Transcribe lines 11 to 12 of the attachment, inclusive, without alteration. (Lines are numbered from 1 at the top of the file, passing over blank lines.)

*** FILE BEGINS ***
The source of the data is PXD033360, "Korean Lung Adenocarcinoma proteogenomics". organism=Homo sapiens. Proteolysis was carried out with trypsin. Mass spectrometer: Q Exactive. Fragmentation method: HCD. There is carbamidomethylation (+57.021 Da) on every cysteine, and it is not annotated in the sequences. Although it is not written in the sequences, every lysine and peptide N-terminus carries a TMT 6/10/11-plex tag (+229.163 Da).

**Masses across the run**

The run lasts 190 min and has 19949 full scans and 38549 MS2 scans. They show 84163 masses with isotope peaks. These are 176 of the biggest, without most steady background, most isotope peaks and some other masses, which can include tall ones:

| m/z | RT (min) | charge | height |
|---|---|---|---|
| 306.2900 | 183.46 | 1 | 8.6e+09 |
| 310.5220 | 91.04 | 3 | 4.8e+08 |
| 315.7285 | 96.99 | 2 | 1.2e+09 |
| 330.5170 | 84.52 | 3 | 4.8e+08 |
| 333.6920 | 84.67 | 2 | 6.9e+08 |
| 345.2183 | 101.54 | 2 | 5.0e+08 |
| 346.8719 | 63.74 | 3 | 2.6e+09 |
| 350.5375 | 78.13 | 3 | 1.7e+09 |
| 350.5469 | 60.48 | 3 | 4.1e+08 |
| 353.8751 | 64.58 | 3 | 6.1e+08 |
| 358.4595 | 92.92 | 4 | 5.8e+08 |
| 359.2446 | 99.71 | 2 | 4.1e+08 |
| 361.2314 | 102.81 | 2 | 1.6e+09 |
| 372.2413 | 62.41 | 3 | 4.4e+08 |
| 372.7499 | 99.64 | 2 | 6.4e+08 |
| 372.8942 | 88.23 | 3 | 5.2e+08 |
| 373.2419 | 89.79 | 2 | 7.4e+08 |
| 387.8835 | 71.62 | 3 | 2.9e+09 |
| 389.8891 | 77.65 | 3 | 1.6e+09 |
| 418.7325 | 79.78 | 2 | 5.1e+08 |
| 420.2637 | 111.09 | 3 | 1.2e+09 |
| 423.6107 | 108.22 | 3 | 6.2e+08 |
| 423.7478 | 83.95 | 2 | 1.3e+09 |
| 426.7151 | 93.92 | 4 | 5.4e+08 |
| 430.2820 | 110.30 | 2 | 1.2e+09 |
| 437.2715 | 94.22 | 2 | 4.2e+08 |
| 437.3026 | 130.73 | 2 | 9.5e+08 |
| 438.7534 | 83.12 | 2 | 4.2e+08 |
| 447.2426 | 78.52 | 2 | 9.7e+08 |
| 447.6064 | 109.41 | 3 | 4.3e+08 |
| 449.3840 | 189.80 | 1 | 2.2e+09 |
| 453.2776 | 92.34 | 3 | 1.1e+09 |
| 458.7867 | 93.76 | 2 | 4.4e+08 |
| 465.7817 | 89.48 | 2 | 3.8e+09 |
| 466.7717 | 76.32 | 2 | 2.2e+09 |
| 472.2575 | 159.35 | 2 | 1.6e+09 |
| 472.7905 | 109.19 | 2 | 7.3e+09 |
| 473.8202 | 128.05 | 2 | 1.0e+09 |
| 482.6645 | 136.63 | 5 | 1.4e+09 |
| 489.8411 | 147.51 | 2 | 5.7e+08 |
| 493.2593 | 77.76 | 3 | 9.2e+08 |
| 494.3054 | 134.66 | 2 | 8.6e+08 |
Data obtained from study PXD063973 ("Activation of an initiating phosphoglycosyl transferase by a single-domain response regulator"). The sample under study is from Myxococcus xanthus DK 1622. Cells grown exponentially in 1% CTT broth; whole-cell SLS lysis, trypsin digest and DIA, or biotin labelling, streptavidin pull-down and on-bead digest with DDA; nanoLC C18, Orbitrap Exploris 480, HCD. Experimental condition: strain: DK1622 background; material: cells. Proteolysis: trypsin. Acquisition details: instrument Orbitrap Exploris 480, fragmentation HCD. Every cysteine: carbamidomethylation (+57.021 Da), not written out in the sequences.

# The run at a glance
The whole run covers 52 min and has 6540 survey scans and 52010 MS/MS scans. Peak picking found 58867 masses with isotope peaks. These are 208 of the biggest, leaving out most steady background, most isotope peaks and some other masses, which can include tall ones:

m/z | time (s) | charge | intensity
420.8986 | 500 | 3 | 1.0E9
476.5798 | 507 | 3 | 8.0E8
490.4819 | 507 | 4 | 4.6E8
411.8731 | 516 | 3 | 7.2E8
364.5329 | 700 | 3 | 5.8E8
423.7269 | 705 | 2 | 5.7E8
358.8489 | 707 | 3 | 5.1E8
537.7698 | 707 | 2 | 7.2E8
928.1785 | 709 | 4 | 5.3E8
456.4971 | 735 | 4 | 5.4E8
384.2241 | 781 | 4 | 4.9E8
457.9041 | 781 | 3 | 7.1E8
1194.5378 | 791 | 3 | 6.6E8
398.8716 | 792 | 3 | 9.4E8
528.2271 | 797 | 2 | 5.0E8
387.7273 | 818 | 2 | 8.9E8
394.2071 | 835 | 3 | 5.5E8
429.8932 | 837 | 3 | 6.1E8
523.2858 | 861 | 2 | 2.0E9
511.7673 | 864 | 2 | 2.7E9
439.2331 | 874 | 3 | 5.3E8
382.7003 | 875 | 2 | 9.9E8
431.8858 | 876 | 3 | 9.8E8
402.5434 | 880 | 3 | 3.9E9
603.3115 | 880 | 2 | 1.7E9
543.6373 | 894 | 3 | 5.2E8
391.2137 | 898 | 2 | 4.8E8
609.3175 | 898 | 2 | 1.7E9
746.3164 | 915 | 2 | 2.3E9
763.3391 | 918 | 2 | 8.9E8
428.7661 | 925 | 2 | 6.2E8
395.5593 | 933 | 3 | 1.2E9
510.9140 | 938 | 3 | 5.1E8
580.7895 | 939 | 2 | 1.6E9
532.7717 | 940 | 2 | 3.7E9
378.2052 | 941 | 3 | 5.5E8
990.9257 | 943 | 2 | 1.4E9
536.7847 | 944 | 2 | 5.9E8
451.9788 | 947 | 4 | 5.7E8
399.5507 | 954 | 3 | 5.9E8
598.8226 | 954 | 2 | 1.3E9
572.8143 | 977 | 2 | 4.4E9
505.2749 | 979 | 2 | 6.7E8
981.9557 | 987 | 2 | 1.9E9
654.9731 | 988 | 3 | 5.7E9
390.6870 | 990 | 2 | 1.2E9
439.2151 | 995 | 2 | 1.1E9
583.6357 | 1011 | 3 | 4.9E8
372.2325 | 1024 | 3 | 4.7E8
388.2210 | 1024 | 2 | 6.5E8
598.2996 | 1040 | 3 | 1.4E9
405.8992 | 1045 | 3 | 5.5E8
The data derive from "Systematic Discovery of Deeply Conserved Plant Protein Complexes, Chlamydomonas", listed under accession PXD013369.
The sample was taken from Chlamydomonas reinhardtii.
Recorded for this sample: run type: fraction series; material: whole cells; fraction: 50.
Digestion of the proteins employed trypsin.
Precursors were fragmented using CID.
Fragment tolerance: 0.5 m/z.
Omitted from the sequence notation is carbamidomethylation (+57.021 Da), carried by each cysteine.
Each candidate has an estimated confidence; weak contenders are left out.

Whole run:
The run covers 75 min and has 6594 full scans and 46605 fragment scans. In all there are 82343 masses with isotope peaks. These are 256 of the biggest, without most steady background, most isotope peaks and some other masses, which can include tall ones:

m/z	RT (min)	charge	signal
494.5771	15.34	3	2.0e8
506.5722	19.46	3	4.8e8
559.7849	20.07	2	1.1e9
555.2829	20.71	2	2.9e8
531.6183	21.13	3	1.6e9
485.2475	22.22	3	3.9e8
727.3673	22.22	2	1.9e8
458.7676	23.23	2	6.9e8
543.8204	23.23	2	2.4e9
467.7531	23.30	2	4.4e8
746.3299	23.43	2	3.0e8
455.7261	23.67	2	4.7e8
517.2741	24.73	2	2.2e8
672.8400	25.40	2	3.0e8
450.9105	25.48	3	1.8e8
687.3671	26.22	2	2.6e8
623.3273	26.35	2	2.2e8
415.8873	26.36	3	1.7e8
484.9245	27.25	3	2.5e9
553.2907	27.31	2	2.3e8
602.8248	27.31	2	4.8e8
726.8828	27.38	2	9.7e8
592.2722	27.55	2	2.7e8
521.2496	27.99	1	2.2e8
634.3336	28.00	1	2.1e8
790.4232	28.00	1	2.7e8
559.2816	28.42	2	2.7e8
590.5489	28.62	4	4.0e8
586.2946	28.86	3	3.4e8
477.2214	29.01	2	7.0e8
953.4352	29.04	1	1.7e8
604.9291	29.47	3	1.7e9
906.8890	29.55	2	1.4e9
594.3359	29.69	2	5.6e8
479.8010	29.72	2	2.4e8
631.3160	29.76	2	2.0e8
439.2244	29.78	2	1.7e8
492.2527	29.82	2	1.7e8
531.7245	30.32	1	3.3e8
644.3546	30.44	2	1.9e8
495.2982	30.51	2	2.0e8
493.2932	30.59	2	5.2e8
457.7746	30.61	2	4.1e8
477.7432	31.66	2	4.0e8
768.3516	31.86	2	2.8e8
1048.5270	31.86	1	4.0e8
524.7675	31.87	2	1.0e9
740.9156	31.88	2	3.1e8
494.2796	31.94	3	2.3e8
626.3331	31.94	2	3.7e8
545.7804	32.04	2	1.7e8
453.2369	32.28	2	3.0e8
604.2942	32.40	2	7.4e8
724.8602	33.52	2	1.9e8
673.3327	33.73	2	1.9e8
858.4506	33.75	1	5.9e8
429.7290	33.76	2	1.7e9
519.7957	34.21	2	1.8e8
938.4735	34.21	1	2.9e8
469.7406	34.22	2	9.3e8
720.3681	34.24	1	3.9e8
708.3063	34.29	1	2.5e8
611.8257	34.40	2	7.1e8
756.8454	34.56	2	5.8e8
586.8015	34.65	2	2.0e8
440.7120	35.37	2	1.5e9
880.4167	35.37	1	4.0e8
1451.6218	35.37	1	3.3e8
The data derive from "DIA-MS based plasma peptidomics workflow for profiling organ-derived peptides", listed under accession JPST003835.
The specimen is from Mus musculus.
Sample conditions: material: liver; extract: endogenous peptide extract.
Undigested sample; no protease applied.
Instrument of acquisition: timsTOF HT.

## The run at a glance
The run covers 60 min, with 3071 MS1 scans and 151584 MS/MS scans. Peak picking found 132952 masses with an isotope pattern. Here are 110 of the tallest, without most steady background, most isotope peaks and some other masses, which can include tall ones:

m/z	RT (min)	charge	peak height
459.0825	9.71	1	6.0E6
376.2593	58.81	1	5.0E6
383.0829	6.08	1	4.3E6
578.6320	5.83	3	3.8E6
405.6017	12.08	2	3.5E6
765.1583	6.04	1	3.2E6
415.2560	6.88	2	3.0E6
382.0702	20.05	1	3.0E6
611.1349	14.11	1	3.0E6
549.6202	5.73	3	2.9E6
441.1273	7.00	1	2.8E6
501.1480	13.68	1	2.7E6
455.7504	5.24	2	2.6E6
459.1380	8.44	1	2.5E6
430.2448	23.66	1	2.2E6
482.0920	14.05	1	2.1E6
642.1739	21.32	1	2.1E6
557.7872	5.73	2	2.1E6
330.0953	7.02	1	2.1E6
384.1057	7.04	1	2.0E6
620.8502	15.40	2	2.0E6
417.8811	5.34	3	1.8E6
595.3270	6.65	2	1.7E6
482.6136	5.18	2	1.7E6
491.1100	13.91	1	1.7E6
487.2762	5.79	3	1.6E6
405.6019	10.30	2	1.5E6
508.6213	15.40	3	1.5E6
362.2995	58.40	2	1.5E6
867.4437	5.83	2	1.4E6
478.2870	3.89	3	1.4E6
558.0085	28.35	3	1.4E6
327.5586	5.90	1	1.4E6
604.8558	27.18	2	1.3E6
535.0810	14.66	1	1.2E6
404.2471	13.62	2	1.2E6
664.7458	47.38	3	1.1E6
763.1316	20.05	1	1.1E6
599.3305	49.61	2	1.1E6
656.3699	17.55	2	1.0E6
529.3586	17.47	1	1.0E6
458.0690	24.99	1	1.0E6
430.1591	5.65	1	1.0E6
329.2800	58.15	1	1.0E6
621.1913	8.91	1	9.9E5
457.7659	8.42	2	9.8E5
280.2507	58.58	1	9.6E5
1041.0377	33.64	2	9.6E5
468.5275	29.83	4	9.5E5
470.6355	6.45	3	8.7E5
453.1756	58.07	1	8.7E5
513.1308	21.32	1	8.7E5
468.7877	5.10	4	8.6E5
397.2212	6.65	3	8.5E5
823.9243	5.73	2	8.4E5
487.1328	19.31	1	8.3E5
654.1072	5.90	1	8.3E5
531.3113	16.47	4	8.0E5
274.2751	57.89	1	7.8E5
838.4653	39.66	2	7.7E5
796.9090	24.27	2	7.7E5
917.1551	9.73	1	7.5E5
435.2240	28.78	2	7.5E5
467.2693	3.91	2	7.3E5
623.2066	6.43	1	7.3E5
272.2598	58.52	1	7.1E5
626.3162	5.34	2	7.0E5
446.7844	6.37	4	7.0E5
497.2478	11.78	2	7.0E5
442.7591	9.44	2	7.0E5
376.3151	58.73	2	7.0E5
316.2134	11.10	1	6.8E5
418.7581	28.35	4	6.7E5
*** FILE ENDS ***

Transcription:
| 345.2183 | 101.54 | 2 | 5.0e+08 |
| 346.8719 | 63.74 | 3 | 2.6e+09 |